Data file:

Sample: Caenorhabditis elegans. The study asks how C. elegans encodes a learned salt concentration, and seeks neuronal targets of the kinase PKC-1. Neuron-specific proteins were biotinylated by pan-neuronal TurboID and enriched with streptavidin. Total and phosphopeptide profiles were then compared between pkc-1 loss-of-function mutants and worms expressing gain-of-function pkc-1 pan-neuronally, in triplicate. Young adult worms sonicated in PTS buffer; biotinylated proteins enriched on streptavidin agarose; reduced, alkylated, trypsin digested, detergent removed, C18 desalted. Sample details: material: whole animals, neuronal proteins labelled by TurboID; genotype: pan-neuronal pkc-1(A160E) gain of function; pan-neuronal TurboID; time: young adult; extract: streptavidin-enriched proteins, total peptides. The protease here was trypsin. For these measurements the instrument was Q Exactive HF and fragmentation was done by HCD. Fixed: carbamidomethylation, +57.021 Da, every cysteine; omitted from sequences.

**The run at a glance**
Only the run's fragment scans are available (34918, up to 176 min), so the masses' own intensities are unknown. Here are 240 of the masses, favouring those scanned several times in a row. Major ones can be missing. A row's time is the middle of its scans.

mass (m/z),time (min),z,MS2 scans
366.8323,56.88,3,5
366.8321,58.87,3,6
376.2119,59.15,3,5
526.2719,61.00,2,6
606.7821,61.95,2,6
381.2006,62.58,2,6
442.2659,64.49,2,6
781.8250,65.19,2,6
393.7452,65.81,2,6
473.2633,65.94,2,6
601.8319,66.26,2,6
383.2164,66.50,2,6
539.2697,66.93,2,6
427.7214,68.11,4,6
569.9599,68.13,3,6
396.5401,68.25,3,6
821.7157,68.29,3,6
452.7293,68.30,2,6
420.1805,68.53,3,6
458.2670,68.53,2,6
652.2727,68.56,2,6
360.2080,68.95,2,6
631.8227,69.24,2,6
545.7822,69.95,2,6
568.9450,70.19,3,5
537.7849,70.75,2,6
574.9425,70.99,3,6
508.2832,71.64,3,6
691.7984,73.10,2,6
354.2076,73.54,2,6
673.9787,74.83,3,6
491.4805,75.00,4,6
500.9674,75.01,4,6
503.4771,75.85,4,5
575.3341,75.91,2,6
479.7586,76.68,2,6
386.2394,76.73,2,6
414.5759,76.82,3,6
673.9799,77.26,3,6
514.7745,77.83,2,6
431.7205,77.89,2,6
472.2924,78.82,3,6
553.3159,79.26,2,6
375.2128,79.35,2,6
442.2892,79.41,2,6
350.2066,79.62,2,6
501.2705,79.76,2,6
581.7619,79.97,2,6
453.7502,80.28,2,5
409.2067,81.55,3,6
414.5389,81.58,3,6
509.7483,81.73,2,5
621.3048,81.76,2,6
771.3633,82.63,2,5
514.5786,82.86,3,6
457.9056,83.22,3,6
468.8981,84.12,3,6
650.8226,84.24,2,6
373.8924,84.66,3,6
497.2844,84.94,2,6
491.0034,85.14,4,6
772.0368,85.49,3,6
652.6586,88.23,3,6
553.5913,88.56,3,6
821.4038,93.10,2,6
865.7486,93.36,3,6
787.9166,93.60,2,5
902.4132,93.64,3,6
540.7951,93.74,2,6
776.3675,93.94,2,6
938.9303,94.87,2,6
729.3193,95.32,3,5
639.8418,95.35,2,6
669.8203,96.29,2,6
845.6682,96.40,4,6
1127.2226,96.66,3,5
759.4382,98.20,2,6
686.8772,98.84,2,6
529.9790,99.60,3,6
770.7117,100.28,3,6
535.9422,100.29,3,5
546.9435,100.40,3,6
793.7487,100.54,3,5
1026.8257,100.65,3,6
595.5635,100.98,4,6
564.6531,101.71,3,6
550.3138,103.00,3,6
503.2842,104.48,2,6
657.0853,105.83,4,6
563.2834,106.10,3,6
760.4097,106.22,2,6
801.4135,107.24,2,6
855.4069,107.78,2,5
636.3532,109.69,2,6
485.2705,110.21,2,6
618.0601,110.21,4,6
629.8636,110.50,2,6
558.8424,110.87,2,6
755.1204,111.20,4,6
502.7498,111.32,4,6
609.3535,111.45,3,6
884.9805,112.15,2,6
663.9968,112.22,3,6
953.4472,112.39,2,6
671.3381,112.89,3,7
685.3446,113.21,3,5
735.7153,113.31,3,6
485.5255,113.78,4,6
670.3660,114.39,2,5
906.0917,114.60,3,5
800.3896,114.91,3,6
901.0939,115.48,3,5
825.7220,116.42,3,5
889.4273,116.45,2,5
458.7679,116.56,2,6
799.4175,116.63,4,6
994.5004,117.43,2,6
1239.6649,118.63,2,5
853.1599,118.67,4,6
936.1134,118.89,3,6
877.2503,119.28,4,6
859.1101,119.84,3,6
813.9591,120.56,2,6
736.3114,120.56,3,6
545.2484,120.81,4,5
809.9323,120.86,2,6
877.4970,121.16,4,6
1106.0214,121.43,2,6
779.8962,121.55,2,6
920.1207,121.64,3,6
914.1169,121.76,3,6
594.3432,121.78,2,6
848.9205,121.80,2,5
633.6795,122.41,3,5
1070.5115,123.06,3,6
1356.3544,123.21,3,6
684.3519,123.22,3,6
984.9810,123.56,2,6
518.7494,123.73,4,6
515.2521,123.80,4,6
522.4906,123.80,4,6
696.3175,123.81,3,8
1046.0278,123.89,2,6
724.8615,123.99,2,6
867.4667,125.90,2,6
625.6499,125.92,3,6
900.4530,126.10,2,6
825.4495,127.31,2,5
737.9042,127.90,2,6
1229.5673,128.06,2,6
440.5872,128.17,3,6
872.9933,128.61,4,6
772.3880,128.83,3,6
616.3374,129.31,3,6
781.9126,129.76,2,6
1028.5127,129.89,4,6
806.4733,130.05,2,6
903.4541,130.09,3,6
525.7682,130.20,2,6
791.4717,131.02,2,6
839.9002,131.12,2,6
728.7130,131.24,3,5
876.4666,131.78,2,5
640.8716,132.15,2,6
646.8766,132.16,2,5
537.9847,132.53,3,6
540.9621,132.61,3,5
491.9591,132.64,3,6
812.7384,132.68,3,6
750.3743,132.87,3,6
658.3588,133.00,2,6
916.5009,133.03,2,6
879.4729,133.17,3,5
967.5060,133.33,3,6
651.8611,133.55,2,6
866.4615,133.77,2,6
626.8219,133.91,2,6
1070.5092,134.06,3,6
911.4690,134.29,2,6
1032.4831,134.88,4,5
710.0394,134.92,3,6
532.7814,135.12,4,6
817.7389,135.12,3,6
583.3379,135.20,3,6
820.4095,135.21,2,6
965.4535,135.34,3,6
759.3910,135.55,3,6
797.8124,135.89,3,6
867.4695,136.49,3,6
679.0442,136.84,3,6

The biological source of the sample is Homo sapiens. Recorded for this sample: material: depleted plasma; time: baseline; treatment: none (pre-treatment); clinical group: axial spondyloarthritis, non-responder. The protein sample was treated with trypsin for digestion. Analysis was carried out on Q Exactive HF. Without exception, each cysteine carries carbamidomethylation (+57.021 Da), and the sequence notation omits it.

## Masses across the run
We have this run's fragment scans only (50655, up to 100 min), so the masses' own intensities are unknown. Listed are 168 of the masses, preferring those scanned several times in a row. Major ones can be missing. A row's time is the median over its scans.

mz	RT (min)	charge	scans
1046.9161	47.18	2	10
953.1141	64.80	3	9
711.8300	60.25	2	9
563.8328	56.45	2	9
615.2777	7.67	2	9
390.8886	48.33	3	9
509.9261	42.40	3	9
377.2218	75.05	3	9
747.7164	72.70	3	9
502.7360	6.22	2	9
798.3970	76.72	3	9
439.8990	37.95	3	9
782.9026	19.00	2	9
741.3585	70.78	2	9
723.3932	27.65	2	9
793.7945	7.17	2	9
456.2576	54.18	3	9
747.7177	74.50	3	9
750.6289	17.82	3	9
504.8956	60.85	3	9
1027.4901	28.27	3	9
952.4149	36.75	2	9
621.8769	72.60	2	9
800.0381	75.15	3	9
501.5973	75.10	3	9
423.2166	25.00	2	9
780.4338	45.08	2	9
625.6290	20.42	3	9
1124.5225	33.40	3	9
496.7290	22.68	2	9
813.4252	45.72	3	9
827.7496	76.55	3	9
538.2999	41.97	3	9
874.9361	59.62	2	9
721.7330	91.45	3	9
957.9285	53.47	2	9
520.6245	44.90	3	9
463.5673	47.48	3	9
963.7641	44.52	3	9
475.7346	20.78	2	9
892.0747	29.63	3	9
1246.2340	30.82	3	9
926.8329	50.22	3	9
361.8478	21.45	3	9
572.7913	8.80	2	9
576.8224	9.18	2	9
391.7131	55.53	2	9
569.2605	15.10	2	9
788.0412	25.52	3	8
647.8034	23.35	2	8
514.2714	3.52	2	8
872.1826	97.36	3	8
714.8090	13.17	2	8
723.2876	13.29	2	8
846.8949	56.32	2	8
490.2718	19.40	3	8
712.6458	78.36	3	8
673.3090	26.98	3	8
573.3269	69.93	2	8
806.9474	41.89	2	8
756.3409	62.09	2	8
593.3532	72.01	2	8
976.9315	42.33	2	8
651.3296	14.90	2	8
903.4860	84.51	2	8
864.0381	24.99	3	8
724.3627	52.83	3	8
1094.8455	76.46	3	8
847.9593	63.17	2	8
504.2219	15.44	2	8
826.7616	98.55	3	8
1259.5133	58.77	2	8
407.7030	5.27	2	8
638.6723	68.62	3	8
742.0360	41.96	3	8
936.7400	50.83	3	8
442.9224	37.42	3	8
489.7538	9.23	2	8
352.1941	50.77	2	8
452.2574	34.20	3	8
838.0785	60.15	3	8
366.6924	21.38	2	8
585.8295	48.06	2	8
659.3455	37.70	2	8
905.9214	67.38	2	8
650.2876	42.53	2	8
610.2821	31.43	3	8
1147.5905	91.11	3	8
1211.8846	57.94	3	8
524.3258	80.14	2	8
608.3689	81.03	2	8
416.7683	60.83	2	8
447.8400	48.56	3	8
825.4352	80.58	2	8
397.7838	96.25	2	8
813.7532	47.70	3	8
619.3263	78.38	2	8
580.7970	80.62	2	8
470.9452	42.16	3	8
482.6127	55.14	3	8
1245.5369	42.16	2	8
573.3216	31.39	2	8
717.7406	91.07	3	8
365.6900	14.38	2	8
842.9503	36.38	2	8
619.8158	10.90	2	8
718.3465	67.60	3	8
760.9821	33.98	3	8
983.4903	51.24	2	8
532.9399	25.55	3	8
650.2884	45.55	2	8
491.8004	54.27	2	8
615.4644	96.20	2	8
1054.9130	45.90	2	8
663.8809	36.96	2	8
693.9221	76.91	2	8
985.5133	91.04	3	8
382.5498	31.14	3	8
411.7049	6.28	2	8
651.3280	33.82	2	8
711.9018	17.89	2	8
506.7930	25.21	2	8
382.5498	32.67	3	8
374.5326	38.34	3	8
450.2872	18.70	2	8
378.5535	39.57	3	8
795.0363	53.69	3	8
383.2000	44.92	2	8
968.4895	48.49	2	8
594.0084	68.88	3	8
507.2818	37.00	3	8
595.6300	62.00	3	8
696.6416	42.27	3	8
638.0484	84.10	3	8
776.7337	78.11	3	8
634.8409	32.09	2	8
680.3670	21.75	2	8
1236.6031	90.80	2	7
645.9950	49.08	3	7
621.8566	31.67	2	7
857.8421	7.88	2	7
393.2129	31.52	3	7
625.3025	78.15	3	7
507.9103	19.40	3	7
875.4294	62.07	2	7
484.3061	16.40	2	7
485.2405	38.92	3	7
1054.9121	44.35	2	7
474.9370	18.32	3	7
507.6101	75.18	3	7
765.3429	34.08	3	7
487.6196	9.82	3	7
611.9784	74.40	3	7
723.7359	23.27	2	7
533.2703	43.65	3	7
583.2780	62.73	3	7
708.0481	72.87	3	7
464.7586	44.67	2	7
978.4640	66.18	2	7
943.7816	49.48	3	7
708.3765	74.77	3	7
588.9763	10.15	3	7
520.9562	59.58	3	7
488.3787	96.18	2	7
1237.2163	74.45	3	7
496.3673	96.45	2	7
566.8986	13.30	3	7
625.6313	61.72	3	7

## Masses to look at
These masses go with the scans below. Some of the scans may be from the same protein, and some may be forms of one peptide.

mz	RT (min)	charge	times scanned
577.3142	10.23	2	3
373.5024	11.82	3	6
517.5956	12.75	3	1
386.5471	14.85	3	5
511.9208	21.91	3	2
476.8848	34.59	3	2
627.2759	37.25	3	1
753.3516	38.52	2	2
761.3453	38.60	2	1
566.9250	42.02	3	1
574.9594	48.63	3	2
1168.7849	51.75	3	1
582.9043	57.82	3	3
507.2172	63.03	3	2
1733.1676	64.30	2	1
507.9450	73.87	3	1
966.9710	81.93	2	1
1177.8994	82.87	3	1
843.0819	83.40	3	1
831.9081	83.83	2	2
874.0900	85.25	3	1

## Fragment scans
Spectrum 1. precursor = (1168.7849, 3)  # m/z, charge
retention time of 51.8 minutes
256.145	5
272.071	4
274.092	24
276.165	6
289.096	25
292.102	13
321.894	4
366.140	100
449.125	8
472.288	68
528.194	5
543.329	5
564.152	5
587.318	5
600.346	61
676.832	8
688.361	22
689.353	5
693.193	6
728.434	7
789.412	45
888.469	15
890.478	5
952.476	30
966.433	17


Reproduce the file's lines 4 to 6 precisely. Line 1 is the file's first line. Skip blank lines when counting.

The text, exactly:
mass (m/z),time (min),z,MS2 scans
366.8323,56.88,3,5
366.8321,58.87,3,6